If we save our lives by staying the same we will surely lose them.

 Understand what I am saying: imagine if we had Friday worship during and around Café. And some other group paid 70% of the running costs of the building in some kind of partnership where they used the worship centre. Our money problems would be solved. But we would still just be us. And the church would lose its life for the simple reason we are all getting older. In reality, nothing significant would have changed!

 We have to step into the flow of the spirit of change. We can't dictate how that will happen. We can only make ourselves ready by beginning to move to a vision which is not quite clear.

But if it's not a clear vision… I mean… what if it doesn't work? How do you know it will work?

Rabbi Aviva Zornberg says about Jonah

knowingness acts as camouflage for fear. A dangerous world between death and life makes [Jonah] cling to his certainties. The sailors, strikingly, act as a foil for Jonah. They pray to their gods, and urge him to pray to his—but without certainty: “Perhaps God will be kind to us and we will not perish” (Jon. 1:6). The future hangs in the balance, and the sailors know they do not know.

Similarly, the people of Nineveh repent of their evil ways, demonstratively acting out their contrition. But the king promises them nothing stronger than a “Who knows?”: “Who knows but that God may turn and relent? He may turn back from His wrath, so that we do not perish” (3:9). … The king knows that he does not know….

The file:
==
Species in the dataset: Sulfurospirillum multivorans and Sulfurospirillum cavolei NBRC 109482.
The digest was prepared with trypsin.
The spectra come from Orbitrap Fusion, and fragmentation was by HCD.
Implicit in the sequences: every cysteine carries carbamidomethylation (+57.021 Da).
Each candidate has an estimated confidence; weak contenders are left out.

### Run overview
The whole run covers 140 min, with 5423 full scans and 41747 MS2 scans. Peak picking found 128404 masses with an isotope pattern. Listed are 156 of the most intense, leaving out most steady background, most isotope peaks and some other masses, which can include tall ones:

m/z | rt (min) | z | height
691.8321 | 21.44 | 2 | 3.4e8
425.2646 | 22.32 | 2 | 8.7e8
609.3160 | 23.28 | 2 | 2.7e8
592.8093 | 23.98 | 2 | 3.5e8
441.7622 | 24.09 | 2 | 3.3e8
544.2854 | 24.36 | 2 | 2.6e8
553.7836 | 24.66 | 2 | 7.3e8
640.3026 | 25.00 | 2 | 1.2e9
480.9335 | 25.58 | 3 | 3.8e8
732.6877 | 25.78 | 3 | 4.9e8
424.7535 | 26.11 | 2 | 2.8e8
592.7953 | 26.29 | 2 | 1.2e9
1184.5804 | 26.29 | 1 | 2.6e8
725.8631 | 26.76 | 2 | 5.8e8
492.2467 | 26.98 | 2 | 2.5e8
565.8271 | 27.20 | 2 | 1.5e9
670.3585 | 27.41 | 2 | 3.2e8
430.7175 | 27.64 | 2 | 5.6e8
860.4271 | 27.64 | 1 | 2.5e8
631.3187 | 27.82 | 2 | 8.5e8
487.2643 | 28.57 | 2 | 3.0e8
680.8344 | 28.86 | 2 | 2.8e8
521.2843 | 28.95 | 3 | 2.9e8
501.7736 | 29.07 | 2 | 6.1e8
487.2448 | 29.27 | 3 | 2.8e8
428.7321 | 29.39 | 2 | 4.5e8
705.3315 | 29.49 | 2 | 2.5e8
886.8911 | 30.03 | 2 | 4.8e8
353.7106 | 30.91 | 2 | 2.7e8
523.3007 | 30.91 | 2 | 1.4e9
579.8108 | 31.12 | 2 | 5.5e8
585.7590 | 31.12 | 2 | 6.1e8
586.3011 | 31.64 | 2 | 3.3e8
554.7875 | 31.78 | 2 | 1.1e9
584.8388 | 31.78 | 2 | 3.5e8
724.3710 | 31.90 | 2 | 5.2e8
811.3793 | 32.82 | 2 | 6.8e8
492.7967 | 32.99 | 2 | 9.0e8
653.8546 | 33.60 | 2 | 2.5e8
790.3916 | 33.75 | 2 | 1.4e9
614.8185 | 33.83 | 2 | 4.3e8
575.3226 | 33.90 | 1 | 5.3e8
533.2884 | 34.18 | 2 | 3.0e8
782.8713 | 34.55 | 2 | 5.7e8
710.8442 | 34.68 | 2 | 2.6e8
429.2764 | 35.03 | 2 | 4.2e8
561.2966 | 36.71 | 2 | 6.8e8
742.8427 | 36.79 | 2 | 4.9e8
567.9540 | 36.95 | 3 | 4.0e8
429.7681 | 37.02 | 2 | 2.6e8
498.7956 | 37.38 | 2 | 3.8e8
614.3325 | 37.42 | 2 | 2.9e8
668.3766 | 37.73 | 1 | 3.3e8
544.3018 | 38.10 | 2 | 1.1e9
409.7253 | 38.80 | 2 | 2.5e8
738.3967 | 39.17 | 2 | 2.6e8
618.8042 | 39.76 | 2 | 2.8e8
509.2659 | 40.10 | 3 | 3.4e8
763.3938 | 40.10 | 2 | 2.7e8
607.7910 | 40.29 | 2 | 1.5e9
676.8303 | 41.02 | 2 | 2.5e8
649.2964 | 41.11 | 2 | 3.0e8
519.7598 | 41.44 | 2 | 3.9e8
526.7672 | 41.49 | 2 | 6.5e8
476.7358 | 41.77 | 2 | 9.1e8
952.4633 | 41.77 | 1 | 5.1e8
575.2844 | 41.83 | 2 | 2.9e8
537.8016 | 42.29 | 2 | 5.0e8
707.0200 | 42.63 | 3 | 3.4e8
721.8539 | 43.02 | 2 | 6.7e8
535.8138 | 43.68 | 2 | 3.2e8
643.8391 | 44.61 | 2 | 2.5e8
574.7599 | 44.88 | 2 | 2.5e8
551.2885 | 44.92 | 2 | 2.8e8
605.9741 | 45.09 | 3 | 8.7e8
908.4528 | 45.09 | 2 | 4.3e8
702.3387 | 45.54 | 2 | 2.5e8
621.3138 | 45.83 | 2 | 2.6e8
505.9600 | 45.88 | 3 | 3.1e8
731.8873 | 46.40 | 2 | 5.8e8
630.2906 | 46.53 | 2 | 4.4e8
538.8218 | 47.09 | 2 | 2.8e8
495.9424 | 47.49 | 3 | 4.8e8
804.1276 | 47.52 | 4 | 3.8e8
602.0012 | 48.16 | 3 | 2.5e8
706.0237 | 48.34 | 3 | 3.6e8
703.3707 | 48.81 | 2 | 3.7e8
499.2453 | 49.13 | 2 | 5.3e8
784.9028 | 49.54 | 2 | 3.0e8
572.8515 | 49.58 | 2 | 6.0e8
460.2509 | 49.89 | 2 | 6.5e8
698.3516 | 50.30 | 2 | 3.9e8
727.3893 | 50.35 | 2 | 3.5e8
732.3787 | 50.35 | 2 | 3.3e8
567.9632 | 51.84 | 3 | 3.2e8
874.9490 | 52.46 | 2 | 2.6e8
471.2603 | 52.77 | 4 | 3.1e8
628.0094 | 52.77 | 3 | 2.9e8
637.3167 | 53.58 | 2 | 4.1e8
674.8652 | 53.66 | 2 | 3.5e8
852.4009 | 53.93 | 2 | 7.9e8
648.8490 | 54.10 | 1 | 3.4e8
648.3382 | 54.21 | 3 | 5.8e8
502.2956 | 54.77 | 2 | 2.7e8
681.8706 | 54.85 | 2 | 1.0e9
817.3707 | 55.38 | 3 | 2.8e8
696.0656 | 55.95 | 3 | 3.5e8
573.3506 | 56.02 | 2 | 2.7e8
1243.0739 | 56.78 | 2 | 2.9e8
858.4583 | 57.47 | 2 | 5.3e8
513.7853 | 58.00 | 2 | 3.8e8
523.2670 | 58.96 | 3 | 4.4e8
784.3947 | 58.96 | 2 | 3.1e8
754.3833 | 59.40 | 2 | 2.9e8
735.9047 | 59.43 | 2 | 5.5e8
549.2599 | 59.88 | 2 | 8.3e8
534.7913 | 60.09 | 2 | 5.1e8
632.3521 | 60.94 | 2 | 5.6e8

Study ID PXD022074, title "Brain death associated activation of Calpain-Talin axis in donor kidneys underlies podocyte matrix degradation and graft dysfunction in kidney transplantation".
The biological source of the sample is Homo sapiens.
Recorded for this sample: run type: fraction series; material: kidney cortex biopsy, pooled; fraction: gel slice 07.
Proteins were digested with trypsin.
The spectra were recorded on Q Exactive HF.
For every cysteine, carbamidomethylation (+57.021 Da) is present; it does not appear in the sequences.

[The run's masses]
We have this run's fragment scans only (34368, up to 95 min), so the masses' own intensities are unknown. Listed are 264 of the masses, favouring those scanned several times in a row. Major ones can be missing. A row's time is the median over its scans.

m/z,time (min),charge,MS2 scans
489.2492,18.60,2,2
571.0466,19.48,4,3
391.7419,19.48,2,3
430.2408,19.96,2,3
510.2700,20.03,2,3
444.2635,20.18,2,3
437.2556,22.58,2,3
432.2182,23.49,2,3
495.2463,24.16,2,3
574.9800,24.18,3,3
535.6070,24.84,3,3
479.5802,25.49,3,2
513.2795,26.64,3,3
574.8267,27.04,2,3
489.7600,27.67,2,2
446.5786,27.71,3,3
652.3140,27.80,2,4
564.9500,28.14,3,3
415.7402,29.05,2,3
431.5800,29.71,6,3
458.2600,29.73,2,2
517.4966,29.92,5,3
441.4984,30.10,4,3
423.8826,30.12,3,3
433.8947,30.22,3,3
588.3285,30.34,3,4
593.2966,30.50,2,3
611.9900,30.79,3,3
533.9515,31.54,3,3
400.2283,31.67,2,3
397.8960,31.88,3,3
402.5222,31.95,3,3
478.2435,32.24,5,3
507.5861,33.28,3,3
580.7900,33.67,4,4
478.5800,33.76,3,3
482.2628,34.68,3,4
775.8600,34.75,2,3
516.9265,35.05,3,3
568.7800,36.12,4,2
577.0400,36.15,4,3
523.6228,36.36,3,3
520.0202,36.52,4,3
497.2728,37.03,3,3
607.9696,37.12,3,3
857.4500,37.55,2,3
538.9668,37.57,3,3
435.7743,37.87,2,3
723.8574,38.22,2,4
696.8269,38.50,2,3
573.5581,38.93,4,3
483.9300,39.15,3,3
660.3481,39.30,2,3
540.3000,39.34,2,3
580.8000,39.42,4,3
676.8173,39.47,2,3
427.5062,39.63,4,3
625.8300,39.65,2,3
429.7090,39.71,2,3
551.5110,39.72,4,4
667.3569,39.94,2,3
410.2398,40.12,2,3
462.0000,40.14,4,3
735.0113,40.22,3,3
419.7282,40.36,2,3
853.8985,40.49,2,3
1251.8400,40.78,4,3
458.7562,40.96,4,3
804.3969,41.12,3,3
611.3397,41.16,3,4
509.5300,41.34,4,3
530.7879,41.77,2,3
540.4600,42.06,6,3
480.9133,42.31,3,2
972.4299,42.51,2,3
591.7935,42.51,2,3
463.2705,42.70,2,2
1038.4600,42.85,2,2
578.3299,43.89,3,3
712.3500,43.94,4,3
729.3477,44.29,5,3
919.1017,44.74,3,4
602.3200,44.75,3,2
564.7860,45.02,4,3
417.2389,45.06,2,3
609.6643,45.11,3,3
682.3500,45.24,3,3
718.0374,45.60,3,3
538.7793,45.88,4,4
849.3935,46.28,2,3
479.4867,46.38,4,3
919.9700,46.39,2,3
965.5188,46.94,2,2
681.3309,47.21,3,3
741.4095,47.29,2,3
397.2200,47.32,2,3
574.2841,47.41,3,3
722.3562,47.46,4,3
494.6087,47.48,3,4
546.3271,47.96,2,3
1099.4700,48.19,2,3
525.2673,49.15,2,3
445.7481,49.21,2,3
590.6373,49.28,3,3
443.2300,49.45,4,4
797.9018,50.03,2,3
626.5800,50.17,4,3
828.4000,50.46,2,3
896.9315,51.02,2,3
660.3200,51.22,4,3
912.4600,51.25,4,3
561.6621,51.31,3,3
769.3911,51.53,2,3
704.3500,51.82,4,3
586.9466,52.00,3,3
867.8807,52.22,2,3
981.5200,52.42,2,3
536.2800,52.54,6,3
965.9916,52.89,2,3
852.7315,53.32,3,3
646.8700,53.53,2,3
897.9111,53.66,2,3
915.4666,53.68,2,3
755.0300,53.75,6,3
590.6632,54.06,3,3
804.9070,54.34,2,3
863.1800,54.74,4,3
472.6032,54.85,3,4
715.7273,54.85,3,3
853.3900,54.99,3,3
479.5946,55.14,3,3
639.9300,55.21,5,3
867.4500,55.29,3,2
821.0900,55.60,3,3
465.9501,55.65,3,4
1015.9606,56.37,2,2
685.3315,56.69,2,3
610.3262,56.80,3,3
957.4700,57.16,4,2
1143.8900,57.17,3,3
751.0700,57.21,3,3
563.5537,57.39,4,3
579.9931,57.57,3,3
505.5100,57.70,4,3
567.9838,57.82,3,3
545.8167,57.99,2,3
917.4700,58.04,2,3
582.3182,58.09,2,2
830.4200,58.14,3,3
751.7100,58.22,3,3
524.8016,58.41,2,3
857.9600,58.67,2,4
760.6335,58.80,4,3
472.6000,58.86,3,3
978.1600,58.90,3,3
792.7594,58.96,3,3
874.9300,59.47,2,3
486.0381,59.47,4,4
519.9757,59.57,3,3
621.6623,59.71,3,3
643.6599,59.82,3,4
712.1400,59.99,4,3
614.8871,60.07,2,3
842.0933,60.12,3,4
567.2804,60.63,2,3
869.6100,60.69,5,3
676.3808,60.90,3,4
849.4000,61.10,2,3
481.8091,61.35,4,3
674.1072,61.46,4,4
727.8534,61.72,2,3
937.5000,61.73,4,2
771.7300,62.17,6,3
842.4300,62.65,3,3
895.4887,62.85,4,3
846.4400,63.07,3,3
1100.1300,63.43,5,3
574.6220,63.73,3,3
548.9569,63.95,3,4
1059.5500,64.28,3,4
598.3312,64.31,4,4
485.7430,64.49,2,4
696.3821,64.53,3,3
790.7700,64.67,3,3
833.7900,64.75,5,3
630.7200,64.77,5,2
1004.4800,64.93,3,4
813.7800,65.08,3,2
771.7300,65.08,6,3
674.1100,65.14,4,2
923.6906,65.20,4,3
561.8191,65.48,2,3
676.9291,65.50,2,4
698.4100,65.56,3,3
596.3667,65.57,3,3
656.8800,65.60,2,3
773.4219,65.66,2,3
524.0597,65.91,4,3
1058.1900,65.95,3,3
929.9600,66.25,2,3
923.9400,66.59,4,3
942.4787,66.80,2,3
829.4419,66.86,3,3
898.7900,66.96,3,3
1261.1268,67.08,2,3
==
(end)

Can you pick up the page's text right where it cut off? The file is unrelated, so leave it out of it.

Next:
Perhaps is a peculiarly Jewish response to the mystery of God’s ways. When Moses strives to atone for his people, he says: “Perhaps I will win forgiveness for your sin” (Exod. 32:30).

 Who knows? is also the idiom of the prophet Joel: “Who knows but He may turn and relent?” (Joel 2:14). Who knows? speaks of humility and hope, and a sense of the incalculable element in the relation of God and human beings. In the end, forgiveness and survival are a matter of God’s chesed, a gratuitous gesture that cannot be already known.

(Hesed means: "loving-kindness," "kindness" or "love.")

If we save ourselves from the uncertainty of changes
if we save ourselves from uncertainty of not knowing
If we save ourselves because what we do may not work and because we can't see a guaranteed outcome
if we stick with what we know
we will lose our life.

If we set out on a journey, confident that God loves us and calls us,
confident that we are fulfilling our calling
then perhaps God will save us from the usual death of a congregation.